Over time this increase may very well accomplish what the union administrators who supported it hope it does, and that is raise all wages. wow daddy suggests that might happen in the long-term, there are studies that suggest wage earners with income that range between 40 to 60% of the median wage feel the pinch.

    No one wants to discuss those earners though.

  • Brandon

    My thoughts:
    1) How many of these people making minimum wage will be laid off or have their hours cut back in order to offset these new costs?
    2) When minimum wage increases that means higher costs for the producers which then get passed on to the consumers which means we all pay more! That nullifies any so called "raise."
    3) The real raise will come in the amount of taxes the government will collect based on the wage increase.
    4) Why do we hand raises out to people who haven't done what is necessary to earn one? I have to really bust my tail and show improvement and get hired for new better paying jobs just to get a raise.
    5) I really don't expect anyone making minimum wage to understand any of this and our politicians are counting on that so that you will re-elect them for passing this bill under the disguise of helping the unfortunate poor.

    • Jason412

      I know this is a state increase, but how do you feel about the 29 times the Federal minimum wage was increased?

  • hillbilly

    Won't matter, they will soon see their hours cut to make up for it...

    • Rick S.

      You make a very good point, hillbilly. I work for a small municipality, and the money appropriated in our budget is fixed. Businesses can and will raise prices to account for the higher costs, but we can not, unless there is a tax increase approved by the voters, which will not happen. So we WILL have to cut back on workers' hours in order to stay within budget. That means less snow plowing, less road repairing, less grass cutting, and less police on the streets.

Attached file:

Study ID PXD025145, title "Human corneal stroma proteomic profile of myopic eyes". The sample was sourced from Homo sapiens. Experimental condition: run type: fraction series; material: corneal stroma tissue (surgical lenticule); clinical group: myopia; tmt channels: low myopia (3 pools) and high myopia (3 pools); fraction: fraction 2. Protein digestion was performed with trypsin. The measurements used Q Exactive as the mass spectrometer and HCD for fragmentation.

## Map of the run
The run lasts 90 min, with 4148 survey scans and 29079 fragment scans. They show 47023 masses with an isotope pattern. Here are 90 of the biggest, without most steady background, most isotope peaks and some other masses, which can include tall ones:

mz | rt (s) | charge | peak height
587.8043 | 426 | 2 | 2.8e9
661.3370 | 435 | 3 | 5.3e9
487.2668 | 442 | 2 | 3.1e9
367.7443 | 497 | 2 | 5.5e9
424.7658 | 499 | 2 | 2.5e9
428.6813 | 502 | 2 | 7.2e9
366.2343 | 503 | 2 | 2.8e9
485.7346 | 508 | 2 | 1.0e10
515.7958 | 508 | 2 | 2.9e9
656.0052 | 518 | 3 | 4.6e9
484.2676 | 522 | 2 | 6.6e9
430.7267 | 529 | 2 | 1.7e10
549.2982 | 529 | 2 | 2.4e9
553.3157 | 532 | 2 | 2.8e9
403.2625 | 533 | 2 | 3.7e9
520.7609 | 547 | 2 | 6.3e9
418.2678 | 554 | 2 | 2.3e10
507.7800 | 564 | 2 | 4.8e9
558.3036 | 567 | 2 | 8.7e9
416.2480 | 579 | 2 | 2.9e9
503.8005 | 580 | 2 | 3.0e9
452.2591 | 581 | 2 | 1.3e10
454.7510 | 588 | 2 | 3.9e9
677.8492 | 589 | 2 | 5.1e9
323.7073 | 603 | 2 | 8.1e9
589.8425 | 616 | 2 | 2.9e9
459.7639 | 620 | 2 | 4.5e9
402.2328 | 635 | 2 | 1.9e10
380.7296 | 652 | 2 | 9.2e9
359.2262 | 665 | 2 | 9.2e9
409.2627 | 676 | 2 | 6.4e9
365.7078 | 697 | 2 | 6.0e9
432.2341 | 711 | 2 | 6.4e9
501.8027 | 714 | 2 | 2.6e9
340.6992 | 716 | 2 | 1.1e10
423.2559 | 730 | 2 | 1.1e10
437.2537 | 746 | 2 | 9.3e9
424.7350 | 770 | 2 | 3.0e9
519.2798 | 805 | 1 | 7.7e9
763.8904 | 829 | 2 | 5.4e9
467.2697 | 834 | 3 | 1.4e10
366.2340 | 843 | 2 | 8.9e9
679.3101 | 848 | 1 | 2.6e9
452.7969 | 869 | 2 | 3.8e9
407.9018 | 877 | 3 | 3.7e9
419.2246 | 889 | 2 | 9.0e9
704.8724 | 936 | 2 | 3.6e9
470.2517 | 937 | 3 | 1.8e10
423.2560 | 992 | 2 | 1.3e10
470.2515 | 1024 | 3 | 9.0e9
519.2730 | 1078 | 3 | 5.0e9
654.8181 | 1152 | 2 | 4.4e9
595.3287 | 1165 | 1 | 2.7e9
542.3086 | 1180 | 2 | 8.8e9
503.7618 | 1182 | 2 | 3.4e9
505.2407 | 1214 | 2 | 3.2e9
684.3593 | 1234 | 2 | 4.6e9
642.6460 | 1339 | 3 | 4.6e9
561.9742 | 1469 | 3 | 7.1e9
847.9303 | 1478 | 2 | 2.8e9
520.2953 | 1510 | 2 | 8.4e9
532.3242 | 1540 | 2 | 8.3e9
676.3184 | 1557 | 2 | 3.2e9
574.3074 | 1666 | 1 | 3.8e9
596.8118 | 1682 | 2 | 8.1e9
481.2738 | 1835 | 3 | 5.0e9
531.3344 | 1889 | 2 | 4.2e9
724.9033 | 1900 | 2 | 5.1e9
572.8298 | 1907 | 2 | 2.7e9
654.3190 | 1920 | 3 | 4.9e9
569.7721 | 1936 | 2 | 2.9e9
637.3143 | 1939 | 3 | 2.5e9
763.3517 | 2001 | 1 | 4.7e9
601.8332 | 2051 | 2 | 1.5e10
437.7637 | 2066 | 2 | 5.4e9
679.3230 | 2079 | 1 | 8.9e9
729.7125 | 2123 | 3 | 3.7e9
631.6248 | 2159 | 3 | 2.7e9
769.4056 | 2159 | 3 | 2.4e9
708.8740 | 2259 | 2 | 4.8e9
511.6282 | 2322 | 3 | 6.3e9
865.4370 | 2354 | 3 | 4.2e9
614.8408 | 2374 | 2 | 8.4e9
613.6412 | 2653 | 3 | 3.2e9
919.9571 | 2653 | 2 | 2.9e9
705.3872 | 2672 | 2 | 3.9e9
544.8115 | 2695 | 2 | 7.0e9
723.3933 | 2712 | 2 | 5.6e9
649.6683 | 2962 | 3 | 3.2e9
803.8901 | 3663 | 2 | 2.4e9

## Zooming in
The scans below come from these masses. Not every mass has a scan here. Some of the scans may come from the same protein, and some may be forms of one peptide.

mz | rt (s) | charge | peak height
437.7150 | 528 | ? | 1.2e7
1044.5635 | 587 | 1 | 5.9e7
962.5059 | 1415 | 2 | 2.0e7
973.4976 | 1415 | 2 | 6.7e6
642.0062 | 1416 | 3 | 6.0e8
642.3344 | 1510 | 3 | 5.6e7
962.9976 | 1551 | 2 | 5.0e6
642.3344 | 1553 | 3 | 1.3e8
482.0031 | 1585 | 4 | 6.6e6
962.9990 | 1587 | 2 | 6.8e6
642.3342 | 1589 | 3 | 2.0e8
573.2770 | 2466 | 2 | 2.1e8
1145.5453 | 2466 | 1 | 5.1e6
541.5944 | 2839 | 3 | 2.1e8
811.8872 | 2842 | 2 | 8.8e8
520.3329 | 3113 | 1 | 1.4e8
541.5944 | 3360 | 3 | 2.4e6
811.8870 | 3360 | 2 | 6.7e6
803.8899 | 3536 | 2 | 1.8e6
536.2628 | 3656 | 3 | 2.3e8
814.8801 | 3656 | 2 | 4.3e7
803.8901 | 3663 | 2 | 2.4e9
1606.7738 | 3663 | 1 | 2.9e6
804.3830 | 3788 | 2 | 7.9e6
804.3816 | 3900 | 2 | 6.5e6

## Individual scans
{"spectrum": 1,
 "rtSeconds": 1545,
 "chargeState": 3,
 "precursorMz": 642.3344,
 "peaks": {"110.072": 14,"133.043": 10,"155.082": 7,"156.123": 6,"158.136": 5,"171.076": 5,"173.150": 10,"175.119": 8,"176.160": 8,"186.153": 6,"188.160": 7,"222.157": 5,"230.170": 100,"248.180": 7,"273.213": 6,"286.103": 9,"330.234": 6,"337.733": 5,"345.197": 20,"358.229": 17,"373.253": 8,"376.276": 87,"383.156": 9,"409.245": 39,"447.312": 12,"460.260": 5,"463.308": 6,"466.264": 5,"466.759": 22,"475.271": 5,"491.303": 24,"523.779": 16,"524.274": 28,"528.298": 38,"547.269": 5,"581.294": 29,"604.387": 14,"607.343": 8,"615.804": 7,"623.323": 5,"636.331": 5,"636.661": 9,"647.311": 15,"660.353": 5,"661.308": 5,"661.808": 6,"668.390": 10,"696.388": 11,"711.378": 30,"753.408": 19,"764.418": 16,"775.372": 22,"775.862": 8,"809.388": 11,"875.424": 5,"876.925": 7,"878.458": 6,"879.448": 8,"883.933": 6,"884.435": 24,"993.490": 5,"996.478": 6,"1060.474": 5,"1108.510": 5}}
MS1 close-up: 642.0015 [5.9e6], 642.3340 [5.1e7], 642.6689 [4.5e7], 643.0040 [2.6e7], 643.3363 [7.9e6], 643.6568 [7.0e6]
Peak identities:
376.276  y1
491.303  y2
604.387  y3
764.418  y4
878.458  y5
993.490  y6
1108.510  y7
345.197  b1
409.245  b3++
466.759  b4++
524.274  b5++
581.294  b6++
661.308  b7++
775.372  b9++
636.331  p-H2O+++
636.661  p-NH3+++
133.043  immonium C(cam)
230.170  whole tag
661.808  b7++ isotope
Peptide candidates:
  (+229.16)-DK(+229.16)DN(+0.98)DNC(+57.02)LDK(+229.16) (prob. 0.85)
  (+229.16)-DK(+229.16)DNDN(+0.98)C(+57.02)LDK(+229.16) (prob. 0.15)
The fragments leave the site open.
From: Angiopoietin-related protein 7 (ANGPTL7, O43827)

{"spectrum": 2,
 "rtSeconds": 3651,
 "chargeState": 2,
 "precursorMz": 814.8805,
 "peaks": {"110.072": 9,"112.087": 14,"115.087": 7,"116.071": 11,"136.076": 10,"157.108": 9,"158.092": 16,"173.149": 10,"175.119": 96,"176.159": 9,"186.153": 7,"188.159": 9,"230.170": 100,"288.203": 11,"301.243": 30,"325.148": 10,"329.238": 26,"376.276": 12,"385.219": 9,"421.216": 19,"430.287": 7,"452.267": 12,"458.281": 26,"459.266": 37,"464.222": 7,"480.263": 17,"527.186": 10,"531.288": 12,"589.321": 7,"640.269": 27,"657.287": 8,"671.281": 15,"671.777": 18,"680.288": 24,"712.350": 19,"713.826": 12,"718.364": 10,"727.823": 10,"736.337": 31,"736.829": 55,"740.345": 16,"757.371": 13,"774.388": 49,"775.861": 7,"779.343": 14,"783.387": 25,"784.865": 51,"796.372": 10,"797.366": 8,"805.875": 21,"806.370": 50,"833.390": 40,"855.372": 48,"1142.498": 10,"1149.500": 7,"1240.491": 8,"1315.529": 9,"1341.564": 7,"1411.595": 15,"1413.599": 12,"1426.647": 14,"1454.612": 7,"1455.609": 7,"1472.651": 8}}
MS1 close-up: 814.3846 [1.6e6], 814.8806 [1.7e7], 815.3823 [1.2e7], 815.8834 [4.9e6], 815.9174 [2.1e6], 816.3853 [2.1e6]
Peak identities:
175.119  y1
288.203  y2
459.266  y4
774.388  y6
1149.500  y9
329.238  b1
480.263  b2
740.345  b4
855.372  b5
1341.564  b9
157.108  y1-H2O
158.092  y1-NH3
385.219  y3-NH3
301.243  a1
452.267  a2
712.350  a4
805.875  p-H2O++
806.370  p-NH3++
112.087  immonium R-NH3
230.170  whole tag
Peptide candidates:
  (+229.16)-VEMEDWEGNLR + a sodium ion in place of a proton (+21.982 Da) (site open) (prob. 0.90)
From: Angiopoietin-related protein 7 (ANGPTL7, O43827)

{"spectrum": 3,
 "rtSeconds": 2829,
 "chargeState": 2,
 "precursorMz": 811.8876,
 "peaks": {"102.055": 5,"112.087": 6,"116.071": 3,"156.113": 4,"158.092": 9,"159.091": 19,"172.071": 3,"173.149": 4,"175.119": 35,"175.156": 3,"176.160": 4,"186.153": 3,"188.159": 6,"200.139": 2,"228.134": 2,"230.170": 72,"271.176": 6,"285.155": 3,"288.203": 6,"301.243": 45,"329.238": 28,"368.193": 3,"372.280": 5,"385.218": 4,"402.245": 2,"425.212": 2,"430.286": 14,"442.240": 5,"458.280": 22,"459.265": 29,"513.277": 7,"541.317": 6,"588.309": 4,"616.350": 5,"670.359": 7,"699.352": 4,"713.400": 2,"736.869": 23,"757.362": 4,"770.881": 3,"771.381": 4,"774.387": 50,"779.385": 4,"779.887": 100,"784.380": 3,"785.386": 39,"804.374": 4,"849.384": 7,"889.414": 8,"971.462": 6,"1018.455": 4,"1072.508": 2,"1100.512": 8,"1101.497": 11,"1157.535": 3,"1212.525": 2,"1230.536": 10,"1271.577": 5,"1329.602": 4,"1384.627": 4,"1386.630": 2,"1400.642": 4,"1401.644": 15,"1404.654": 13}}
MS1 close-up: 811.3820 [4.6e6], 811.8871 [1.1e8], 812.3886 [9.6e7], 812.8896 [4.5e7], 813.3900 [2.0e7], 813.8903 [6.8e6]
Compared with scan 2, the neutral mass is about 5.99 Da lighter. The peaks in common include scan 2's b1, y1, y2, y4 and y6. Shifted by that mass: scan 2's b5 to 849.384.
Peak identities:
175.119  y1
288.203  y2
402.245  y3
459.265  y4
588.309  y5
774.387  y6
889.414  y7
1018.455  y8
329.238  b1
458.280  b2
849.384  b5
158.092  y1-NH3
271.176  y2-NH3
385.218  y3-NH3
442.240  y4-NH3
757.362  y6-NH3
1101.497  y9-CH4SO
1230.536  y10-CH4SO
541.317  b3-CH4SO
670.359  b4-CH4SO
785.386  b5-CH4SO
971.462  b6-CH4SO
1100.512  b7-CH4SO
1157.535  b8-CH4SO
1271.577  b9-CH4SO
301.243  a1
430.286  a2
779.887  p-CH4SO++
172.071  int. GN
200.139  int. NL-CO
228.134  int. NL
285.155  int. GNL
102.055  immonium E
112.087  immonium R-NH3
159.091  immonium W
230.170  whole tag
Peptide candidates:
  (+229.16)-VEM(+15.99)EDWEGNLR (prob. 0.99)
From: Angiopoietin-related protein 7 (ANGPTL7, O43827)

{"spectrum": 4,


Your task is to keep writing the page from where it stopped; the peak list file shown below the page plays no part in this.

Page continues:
Unfortunately, because of payroll taxes, it also means less money in the pockets of our employees (because of payroll taxes, the relation between wages and hours is not linear). The minimum wage increase will actually result in less take-home pay for our village workers, as well as fewer services for our residents.

  • Leroy j gibbs

    8.75 x40 =350 dollars a week

    • Brandon

      Your math is right, but after Obamacare kicks in it will most likely be 8.75 x 31 = 271.25.

  • Leroy j gibbs

    My math shows 8 dollars an hour times a 40 hour work week is 320 dollars a week not 350

    • Charleston

      Good Lord, Leroy! Where did you go to school. You know by "today's" standards, 1+1 = 3. Incompetence.